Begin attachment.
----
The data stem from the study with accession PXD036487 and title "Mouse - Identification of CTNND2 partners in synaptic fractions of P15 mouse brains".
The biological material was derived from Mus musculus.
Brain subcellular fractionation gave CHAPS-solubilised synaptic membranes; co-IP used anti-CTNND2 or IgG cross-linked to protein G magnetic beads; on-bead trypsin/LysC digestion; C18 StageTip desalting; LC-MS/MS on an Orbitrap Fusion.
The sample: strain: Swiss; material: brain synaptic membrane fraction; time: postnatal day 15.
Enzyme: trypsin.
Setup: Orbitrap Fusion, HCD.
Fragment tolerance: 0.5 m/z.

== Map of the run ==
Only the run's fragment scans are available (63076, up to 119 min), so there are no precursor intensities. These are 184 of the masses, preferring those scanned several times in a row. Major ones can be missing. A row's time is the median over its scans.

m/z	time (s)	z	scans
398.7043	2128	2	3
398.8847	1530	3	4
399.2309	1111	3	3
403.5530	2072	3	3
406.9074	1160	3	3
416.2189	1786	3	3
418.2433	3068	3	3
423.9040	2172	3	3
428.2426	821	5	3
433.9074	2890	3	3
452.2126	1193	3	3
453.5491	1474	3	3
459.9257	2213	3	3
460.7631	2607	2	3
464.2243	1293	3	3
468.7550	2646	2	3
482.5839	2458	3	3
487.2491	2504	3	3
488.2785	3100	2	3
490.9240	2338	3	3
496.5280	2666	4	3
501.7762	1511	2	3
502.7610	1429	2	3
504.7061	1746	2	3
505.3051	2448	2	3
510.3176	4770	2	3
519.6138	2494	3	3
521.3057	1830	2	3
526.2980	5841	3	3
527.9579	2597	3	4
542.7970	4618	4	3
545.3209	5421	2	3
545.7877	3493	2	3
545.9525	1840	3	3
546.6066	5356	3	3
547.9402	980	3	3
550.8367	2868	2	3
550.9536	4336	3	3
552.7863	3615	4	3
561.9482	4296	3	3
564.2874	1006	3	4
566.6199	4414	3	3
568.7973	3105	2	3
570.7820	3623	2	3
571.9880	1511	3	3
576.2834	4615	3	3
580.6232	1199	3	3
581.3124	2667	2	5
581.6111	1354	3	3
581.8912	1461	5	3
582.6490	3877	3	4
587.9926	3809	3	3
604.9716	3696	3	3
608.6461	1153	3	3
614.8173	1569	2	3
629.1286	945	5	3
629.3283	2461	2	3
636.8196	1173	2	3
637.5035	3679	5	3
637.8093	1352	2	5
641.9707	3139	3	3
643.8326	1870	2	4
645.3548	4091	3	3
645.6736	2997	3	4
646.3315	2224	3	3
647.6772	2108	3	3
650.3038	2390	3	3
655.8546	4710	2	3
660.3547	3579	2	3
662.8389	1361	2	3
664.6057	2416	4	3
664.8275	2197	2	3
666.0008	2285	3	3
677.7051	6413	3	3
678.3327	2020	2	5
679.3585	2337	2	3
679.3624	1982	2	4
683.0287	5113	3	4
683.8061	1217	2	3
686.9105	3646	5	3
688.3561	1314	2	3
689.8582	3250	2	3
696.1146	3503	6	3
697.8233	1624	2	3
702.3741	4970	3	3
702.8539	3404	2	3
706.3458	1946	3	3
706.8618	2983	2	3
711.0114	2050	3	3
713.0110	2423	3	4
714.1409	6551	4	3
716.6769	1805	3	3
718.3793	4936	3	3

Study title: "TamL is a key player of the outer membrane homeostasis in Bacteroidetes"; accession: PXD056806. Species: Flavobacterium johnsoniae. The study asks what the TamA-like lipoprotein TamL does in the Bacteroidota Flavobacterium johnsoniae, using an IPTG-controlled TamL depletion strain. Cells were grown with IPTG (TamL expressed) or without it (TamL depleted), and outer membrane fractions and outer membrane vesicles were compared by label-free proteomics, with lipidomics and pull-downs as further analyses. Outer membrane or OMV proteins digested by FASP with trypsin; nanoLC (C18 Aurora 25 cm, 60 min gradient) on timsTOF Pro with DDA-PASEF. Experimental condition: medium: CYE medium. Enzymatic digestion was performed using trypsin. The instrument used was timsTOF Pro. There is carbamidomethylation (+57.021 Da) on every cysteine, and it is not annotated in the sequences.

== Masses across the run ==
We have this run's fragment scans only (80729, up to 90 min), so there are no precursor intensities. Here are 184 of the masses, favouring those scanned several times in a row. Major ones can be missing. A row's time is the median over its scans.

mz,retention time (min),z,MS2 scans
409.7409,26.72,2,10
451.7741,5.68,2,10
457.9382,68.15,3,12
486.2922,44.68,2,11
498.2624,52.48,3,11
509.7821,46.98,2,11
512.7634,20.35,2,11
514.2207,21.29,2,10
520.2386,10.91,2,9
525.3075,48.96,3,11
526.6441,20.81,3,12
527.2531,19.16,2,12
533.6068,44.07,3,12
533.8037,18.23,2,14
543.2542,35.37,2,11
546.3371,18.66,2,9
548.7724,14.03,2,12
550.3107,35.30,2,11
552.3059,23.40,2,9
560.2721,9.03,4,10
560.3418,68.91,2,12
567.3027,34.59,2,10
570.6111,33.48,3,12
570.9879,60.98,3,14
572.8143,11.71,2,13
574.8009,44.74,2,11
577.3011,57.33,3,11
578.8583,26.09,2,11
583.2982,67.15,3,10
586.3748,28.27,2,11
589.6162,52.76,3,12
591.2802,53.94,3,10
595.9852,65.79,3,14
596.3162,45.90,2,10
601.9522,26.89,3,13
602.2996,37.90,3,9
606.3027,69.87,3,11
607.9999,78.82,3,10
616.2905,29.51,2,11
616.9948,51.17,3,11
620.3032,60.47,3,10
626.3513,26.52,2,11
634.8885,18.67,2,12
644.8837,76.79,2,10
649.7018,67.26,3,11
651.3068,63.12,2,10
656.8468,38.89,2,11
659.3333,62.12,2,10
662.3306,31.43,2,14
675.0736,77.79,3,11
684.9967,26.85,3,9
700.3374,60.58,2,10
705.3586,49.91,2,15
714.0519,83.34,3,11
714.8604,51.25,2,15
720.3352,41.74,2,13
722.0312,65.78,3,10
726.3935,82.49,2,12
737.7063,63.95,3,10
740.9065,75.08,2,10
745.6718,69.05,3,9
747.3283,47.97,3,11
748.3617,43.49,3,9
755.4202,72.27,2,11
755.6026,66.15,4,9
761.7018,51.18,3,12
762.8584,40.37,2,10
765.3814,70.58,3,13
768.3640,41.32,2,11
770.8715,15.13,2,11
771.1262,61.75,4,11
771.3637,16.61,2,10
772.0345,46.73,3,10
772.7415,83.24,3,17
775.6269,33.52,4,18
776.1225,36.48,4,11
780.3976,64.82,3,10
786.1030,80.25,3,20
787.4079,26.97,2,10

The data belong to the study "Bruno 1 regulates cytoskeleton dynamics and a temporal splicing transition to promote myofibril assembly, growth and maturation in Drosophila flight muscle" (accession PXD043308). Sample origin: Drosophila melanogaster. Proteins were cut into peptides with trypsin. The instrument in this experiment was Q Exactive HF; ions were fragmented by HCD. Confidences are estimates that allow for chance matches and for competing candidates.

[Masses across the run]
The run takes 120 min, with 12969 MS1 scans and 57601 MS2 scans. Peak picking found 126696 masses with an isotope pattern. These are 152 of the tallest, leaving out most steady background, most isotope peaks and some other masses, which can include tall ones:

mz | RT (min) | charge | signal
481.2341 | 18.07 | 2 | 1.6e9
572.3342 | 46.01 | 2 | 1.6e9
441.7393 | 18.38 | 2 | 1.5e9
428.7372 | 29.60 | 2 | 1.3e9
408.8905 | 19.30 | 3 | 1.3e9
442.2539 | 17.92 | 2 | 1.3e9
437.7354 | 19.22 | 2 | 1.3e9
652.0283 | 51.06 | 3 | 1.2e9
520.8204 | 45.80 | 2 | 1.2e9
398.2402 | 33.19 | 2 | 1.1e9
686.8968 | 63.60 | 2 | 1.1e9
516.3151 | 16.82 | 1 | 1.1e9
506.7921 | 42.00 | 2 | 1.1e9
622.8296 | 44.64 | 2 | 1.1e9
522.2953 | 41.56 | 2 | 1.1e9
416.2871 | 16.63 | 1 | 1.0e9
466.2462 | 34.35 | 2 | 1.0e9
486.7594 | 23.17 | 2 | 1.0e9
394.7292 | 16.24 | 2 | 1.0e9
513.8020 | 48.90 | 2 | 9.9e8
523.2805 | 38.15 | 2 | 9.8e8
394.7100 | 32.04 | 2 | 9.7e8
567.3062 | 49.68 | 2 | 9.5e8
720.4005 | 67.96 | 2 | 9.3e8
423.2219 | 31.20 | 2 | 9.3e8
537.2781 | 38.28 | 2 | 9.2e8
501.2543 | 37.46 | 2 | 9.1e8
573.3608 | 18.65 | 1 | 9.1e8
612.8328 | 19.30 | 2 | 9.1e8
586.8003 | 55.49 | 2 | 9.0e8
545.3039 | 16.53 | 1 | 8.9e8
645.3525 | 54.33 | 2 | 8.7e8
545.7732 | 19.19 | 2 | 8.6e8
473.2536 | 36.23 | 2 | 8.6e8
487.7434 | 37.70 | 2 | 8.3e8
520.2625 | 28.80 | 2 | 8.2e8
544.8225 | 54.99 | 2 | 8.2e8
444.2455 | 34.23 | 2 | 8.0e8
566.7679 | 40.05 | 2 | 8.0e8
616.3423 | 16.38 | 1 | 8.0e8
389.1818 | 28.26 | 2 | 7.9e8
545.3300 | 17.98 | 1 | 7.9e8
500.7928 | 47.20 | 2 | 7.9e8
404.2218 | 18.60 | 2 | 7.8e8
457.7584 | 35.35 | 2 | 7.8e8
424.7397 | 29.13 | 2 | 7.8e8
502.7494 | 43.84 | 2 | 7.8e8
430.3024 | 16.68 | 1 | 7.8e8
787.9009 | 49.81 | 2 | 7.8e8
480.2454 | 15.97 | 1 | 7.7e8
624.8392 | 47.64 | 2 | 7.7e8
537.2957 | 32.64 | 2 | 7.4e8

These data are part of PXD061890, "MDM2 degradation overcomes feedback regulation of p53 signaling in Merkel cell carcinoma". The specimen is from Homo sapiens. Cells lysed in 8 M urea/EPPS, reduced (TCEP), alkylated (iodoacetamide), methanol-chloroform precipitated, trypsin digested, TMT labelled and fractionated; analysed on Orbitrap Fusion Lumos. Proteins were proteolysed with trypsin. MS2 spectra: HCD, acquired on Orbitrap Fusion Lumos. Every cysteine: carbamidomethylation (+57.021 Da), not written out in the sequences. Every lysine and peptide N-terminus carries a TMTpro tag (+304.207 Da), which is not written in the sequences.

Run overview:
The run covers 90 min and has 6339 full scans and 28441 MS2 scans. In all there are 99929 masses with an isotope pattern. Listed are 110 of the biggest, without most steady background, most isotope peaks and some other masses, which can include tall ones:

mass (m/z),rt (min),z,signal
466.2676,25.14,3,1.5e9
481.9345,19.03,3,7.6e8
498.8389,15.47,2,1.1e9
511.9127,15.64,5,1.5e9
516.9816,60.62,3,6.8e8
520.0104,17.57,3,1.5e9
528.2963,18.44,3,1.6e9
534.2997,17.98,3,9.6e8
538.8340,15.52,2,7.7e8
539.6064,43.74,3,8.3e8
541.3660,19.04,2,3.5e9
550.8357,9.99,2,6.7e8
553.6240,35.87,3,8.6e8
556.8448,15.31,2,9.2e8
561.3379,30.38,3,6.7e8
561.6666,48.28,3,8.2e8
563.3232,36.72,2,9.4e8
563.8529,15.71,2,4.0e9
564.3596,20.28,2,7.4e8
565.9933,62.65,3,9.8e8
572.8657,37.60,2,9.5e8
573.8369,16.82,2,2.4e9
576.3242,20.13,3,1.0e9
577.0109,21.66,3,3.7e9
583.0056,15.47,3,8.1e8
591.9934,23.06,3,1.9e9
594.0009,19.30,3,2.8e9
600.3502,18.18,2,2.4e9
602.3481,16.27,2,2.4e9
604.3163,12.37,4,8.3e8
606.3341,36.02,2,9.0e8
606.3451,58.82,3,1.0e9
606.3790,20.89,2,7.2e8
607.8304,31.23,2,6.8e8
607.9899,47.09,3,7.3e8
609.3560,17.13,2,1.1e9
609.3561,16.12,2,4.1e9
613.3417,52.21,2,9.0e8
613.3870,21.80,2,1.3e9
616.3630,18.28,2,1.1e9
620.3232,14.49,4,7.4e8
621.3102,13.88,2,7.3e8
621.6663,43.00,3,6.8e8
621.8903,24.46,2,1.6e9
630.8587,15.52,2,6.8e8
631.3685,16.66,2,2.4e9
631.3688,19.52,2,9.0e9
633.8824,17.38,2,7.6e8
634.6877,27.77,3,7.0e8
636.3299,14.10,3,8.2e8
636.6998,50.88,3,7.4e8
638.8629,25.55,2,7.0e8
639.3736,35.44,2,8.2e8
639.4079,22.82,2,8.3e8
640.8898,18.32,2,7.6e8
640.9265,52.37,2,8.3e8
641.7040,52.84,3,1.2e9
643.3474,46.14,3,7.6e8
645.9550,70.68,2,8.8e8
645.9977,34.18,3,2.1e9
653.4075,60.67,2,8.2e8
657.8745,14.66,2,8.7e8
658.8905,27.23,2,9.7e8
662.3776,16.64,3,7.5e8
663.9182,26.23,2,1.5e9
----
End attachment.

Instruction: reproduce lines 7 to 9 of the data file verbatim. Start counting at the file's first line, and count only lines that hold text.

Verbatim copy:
Fragment tolerance: 0.5 m/z.

== Map of the run ==
Only the run's fragment scans are available (63076, up to 119 min), so there are no precursor intensities. These are 184 of the masses, preferring those scanned several times in a row. Major ones can be missing. A row's time is the median over its scans.